“Jesus and his disciples went on to the villages around Caesarea Philippi. On the way he asked them, ‘Who do people say I am?’ They [his disciples] replied, ‘Some say John the Baptist; others say Elijah; and still others, one of the prophets.’

‘But what about you?’ he asked, ‘Who do you say I am?’

Peter answered, ‘You are the Christ.’” [Mark 8:27-29]

 

More locks, keys and answers from the book of Revelation: “‘I am the Alpha and the Omega,’ says the Lord God, ‘who is, and who was, and who is to come, the Almighty.’” [Revelation 1:8.]

In Revelation, the Alpha and the Omega, begin and the end of the Greek alphabet. It represents the whole and complete answer. The Lord God is complete. He is both the lock and the key to all wisdom, answers, and power. All in the Father, the Son, Jesus Christ; the Holy Spirit.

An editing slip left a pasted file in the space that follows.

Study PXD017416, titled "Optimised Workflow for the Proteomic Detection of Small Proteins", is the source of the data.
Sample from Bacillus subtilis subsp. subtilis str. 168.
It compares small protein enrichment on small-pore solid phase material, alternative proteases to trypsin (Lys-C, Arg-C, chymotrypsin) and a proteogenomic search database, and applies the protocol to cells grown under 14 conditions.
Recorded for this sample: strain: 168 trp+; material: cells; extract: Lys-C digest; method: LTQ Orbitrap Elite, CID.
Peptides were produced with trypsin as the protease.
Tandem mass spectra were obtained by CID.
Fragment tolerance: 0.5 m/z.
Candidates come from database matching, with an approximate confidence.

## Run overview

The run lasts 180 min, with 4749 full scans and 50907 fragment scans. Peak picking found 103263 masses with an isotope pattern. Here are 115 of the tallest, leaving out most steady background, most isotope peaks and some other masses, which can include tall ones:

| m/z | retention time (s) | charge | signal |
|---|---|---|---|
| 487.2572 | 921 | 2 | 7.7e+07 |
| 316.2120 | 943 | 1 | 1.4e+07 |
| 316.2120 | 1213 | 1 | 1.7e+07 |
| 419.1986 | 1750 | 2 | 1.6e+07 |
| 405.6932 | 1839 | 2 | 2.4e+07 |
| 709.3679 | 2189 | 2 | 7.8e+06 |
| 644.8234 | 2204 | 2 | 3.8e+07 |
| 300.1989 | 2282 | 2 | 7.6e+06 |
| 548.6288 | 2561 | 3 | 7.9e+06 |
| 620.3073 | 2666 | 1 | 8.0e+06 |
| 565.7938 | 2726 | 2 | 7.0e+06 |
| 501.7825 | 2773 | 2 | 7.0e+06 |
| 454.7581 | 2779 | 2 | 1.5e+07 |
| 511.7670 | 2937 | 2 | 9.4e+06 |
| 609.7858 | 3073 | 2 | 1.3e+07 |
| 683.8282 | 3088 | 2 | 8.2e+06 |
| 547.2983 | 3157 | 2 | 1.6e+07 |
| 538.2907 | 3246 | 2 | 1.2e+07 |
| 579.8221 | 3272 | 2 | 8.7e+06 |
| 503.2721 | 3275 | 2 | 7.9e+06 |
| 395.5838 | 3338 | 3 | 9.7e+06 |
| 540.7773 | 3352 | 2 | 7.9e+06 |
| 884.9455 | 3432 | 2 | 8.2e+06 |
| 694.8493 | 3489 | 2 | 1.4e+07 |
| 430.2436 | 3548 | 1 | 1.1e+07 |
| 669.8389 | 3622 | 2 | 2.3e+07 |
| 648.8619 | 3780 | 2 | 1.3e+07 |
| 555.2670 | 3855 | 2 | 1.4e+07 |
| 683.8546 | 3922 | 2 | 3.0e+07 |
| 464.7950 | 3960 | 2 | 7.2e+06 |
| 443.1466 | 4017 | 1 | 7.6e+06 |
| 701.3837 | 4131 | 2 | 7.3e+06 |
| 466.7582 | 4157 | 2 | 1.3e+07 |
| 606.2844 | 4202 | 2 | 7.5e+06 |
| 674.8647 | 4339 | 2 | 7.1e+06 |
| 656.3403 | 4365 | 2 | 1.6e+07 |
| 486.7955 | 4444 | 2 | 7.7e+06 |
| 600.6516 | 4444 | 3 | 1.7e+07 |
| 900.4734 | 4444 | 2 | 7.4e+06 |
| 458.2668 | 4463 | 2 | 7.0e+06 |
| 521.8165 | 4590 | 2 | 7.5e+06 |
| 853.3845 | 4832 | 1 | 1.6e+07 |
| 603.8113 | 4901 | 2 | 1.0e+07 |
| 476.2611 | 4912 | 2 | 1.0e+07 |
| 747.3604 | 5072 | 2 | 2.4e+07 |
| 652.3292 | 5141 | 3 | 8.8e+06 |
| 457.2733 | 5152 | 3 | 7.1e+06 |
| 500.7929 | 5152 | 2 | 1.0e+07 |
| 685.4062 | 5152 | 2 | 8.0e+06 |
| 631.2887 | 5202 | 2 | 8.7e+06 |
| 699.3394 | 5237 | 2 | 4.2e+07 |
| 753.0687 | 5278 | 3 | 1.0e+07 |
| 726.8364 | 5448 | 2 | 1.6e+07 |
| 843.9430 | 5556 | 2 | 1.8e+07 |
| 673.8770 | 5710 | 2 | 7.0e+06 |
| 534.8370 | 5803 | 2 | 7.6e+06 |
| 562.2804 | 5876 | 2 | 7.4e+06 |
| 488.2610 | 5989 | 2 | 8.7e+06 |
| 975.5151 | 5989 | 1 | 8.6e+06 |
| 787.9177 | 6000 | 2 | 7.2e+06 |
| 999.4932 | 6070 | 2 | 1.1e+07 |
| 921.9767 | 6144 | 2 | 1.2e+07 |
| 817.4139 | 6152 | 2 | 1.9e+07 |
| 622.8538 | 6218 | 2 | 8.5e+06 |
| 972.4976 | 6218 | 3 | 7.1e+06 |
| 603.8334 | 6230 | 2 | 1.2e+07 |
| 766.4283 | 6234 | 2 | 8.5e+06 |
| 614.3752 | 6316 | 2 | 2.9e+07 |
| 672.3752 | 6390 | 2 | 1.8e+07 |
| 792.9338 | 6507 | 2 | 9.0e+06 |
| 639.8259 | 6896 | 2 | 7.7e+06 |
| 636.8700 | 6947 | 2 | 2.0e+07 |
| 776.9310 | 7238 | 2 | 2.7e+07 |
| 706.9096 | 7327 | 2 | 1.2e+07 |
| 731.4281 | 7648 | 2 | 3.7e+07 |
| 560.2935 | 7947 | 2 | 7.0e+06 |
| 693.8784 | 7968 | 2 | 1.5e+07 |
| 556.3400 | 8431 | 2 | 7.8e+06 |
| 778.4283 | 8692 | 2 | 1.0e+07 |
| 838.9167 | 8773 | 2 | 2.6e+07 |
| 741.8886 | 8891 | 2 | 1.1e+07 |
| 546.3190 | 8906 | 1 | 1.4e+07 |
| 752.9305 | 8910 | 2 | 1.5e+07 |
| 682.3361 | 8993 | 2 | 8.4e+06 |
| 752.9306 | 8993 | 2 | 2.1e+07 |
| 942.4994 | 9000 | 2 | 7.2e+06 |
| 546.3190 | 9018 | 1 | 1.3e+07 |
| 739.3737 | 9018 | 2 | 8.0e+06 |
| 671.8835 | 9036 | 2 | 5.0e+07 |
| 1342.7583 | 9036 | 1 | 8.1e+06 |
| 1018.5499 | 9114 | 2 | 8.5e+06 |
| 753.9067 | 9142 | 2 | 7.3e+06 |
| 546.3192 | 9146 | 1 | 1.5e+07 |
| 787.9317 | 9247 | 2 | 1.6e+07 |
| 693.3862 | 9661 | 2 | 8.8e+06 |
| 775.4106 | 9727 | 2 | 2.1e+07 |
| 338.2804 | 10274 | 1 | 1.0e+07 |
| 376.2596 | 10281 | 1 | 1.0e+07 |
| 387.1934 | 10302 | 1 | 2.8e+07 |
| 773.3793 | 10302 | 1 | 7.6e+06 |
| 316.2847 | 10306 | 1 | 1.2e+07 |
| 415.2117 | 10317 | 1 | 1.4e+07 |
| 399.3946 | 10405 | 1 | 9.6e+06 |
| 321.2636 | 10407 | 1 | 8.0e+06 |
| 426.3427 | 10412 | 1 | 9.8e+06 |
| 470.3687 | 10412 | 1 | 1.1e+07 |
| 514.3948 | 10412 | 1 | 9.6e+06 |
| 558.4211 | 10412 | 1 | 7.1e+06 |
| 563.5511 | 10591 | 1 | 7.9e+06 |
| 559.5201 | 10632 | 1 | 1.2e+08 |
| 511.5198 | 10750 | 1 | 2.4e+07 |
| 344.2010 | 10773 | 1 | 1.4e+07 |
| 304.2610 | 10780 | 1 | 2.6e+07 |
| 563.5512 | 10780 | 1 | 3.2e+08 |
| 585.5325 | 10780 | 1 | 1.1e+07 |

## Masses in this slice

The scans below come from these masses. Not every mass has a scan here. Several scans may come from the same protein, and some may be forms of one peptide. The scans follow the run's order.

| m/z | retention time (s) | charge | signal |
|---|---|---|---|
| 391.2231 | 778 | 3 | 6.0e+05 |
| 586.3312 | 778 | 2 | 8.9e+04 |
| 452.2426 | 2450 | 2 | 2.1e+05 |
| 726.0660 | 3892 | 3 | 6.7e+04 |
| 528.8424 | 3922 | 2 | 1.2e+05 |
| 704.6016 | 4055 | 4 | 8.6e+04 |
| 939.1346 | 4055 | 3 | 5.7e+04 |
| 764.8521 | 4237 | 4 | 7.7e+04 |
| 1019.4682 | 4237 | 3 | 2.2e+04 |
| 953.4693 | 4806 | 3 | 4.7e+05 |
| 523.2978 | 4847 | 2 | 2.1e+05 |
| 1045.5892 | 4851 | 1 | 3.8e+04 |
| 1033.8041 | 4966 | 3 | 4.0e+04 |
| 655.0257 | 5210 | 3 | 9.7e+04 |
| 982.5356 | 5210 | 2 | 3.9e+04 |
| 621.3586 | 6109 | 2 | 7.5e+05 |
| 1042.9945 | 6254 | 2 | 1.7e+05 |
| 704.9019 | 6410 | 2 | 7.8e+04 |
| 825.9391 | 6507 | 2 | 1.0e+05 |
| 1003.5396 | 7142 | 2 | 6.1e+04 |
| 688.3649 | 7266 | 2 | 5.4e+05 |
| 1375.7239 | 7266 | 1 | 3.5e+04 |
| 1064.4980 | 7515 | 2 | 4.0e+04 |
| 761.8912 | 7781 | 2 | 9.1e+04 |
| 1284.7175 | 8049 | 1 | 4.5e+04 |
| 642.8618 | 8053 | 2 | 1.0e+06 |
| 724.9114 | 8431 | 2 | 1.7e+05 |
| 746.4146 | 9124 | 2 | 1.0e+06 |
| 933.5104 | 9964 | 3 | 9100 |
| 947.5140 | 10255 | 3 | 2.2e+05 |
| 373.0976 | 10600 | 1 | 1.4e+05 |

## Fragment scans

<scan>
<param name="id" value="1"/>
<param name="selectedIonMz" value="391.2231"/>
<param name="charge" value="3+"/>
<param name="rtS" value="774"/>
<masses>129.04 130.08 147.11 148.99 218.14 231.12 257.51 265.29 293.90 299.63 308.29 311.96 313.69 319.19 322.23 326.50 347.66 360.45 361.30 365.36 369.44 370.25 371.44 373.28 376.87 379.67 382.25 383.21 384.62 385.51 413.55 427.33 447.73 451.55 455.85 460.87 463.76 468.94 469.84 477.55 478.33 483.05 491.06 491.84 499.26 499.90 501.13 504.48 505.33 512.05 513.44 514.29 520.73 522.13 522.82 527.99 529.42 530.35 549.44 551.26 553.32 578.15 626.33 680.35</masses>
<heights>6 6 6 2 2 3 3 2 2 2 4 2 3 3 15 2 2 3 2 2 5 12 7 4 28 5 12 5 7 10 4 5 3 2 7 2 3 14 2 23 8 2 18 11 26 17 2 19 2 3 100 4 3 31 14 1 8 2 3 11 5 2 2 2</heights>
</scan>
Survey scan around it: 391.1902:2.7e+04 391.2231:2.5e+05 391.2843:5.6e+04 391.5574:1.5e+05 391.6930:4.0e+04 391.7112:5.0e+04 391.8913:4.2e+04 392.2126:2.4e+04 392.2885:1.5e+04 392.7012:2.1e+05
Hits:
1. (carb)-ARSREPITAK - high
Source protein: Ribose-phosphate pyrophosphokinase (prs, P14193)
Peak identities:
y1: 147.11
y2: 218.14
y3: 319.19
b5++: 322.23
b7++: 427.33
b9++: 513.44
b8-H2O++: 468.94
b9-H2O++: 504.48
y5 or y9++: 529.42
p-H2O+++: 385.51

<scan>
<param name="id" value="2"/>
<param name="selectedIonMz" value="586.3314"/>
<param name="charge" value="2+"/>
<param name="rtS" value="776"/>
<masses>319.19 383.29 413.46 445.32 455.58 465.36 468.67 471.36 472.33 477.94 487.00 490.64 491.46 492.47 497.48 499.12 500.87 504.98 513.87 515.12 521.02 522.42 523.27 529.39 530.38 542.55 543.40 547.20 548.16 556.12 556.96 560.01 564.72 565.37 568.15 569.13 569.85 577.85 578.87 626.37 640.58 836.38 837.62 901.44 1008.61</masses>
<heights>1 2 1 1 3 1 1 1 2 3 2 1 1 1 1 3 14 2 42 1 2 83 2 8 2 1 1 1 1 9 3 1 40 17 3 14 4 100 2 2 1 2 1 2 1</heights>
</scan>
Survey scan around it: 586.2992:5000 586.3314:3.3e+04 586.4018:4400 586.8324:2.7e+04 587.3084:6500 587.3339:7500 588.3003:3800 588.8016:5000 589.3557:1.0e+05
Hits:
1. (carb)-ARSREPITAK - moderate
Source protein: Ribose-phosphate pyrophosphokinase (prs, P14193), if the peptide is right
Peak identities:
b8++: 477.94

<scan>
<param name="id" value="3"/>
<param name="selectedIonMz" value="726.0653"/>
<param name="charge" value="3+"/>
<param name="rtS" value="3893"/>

Where else are keys?

“Jesus said, ‘I am the way, the truth and the life. No one comes to the Father except through me. If you really knew me, you would know my Father as well. From now on, you do know him and have seen him.’” [John 14:6-7]

To Apostle Philip, who had further questions, Jesus asked, “Don’t you believe that I am in the Father, and that the Father is in me? The words I say to you are not just my own. Rather, it is the Father, living in me, who is doing his work. Believe me when I say that I am in the Father and the Father is in me; or at least believe on the evidence of the miracles themselves.” [John 14:10-l1]

No need to wonder which locksmith takes calls and emergencies on a Saturday. For the Divine Locksmith in the Lord God is available to all of us. Keep looking to him with your questions and needs.  He’ll answer them and unlock the mysteries. Alpha through the Omega: the whole of God and his blessings. He’ll open the door wide for you—even on weekends.